Written in the Anglo-Saxon period during the mere beginnings of Christianity, as with any literary work Beowulf, a product of its time and place. Placed in an Anglo-Saxon culture and set in a Nordic area, Beowulf contains a plethora of mixed Christian and Pagan morality. In many instances glory, honor and riches of this world are said to come to those who are worthy of God, yet all strength honor and virtue are of those on this planet. The Christian belief places obvious validity and importance on things not of this world, but rather the life you live after death. Contrasting to Christianity the Pagan ideals and morals of the Anglo-Saxon culture place obvious validity and importance on things of our world. The very way the Nordic people buried their dead we see contrasting ideals with the Christian belief. Viking or Nordic warriors were put into large boats with all of their prized possessions, then set aflame and sent out to sea. " they then laid down the beloved prince, the giver of rings and treasure, in the bosom of the boat, the mighty by the mast; many riches were there, from far-off lands ornate armour and baubles were brought; I have not heard of a comelier keel adorned with weapons of battle and war-dress, many treasures, which with him must, in the power of the waves, drift far off; - (BEOWULF L 34-42). Christianity places little importance on the material things of this world, yet we see related morals of a society with mixed values including Pagan and Christian beliefs.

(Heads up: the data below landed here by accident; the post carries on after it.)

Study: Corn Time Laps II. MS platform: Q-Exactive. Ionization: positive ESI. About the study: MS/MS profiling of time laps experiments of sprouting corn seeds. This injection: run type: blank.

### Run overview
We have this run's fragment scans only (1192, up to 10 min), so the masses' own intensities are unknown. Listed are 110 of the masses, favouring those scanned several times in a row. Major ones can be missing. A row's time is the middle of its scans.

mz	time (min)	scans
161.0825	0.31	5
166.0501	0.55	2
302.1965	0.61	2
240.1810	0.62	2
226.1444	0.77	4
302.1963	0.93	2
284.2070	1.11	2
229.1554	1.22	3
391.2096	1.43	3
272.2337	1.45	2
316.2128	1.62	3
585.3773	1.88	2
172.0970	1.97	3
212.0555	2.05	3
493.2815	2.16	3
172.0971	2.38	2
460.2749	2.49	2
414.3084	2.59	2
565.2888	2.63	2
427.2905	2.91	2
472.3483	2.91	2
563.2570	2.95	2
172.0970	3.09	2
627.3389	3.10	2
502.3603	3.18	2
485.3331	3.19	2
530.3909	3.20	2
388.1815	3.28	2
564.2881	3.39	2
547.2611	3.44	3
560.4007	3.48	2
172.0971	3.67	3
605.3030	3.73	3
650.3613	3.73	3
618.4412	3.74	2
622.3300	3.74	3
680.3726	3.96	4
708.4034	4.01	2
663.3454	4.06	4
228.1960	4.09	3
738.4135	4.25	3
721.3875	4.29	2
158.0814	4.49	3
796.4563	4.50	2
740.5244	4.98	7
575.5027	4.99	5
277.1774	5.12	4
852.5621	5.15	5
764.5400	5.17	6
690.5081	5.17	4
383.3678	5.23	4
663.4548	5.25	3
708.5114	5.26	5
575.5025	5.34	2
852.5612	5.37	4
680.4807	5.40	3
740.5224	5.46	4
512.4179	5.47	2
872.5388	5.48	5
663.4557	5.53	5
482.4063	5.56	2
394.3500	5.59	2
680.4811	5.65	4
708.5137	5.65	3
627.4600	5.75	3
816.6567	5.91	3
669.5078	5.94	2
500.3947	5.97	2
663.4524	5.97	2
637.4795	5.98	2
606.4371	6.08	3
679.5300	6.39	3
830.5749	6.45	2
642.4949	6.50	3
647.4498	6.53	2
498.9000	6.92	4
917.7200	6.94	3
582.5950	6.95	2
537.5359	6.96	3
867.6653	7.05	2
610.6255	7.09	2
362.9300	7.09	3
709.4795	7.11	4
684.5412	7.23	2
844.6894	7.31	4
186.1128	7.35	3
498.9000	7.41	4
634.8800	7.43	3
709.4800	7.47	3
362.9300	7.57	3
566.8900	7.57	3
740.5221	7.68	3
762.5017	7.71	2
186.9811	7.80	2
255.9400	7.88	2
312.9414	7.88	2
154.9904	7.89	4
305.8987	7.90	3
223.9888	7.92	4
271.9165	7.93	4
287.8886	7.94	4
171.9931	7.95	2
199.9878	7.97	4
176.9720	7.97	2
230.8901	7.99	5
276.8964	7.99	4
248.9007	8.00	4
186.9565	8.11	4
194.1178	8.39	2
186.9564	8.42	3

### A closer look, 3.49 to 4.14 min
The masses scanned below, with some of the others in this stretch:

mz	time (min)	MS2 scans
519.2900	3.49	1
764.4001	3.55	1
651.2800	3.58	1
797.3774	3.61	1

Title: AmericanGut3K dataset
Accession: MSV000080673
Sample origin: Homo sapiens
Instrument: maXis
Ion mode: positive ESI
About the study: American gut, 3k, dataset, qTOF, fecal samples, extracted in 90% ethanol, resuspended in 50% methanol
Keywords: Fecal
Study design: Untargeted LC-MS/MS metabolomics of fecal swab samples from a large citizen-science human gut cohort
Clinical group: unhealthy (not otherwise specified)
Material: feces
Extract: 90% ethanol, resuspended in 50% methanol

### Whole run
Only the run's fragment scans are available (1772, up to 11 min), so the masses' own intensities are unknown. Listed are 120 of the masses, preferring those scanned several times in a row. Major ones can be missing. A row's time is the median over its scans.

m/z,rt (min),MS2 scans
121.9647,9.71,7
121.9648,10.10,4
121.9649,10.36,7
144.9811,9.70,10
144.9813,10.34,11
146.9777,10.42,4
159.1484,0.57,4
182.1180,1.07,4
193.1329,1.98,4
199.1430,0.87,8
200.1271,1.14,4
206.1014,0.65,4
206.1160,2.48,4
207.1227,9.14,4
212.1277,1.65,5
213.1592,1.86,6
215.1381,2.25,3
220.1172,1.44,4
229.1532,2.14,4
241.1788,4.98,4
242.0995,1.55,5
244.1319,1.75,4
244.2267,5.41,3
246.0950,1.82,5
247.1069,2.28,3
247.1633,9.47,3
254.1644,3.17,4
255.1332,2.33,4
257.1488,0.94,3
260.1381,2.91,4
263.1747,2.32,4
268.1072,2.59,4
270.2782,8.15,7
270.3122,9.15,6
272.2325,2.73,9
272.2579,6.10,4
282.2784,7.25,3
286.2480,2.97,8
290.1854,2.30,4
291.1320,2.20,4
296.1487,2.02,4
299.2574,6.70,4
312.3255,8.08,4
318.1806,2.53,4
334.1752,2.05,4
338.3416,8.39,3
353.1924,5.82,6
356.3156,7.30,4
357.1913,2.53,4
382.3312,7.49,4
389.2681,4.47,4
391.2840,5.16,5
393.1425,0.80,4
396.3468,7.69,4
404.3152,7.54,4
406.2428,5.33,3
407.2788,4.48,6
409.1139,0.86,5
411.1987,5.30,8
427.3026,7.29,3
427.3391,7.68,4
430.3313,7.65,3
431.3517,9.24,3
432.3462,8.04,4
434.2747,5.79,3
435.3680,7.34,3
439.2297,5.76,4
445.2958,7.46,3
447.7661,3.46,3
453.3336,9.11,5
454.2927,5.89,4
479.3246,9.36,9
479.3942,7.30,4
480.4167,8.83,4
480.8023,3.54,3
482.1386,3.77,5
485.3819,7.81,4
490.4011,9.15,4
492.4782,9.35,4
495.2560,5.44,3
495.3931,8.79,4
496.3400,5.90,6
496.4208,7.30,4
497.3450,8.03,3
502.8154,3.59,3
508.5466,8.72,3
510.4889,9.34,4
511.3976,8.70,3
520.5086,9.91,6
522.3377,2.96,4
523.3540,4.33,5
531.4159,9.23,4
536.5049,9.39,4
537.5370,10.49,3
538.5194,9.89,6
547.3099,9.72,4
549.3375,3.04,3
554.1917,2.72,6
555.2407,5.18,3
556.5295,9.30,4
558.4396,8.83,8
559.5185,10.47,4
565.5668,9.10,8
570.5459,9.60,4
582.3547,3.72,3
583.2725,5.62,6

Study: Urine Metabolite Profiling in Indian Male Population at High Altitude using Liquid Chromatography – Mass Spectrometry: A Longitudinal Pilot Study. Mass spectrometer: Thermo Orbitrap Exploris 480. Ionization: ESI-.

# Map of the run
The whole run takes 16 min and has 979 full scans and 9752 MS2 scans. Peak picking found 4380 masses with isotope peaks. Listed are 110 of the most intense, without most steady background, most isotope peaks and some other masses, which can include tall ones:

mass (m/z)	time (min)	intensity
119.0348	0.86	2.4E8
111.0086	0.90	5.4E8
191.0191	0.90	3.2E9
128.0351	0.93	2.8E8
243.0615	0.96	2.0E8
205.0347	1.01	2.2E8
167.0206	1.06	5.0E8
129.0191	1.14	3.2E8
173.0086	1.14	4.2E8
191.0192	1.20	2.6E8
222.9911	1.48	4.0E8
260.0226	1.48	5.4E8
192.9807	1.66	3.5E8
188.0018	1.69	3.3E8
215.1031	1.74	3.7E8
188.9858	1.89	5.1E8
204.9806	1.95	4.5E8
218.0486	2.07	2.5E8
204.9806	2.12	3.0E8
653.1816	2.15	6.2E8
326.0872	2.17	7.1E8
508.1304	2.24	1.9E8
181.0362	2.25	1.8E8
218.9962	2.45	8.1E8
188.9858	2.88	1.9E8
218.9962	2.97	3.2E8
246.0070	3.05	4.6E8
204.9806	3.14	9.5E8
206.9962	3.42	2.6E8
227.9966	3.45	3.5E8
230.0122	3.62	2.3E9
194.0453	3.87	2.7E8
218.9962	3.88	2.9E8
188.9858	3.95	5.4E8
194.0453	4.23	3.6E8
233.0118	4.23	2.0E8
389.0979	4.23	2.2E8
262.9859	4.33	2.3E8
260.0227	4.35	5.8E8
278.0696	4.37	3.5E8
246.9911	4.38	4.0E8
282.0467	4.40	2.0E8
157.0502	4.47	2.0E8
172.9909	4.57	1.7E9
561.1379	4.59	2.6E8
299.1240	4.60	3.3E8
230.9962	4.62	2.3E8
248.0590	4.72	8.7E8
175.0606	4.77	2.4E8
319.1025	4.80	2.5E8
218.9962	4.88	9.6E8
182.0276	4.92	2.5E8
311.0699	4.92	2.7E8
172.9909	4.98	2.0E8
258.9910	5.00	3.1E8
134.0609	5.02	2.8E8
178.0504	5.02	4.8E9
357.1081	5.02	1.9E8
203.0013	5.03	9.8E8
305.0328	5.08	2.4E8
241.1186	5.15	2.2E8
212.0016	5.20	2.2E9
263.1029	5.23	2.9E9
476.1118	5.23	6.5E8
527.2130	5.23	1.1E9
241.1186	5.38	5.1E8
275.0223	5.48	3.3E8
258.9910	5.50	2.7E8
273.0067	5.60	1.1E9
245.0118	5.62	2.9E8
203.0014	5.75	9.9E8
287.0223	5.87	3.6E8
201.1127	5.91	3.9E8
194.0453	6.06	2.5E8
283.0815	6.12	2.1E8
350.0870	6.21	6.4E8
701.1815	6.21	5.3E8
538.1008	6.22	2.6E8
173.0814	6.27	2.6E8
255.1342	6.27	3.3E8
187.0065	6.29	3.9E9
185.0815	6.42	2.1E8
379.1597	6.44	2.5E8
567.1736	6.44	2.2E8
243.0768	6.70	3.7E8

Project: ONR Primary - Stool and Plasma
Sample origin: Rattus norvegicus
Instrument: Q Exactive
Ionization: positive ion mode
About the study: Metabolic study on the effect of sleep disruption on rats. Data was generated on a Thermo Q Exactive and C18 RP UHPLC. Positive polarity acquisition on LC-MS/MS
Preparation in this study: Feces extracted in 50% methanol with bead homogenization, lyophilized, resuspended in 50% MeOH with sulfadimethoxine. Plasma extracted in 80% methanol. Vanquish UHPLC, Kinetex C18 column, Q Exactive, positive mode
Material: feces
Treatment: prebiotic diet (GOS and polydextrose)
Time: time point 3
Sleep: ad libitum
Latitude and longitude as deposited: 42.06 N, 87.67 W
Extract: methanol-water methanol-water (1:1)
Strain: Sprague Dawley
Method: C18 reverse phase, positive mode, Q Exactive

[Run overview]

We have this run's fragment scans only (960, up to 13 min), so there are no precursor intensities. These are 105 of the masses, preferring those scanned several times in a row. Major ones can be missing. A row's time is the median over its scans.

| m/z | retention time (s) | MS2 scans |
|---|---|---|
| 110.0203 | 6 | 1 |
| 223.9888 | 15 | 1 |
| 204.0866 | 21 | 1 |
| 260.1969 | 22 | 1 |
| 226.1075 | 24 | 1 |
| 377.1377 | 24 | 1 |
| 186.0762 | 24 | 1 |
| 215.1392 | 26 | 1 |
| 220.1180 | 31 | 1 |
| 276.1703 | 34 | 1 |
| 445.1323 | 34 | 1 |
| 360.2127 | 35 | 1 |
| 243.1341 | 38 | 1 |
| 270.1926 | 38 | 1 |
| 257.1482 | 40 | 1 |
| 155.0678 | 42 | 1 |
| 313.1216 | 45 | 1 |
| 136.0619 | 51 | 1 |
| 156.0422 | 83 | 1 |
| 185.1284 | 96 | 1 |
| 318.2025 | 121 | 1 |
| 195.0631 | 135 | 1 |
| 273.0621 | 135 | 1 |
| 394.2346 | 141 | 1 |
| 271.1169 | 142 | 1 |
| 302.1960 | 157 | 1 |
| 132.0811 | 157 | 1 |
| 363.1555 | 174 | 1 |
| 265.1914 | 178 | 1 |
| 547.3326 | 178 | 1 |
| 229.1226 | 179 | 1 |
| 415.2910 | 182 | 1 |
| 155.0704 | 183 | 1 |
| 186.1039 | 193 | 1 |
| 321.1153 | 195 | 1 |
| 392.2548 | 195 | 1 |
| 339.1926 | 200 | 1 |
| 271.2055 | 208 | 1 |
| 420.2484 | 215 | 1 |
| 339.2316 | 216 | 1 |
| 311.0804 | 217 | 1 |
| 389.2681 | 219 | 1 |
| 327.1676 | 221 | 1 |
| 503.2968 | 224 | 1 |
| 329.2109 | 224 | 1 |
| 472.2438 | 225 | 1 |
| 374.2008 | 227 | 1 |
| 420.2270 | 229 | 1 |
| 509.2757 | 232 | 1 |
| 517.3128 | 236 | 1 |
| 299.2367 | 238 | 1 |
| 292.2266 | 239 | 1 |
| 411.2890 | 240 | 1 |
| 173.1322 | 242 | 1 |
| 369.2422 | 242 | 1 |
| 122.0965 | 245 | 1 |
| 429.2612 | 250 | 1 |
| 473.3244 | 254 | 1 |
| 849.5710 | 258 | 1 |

Obviously the Nordic peoples of the Anglo-Saxon society place a great deal of importance on God. Constantly, throughout Beowulf, there is much emphasis placed on thanking God for safety or giving glory to the Lord. " they thanked God that for them the wave-paths had been smooth." (BEOWULF 227-228). This quote shows Beowulf thanking God for a safe journey across the sea to Geatland.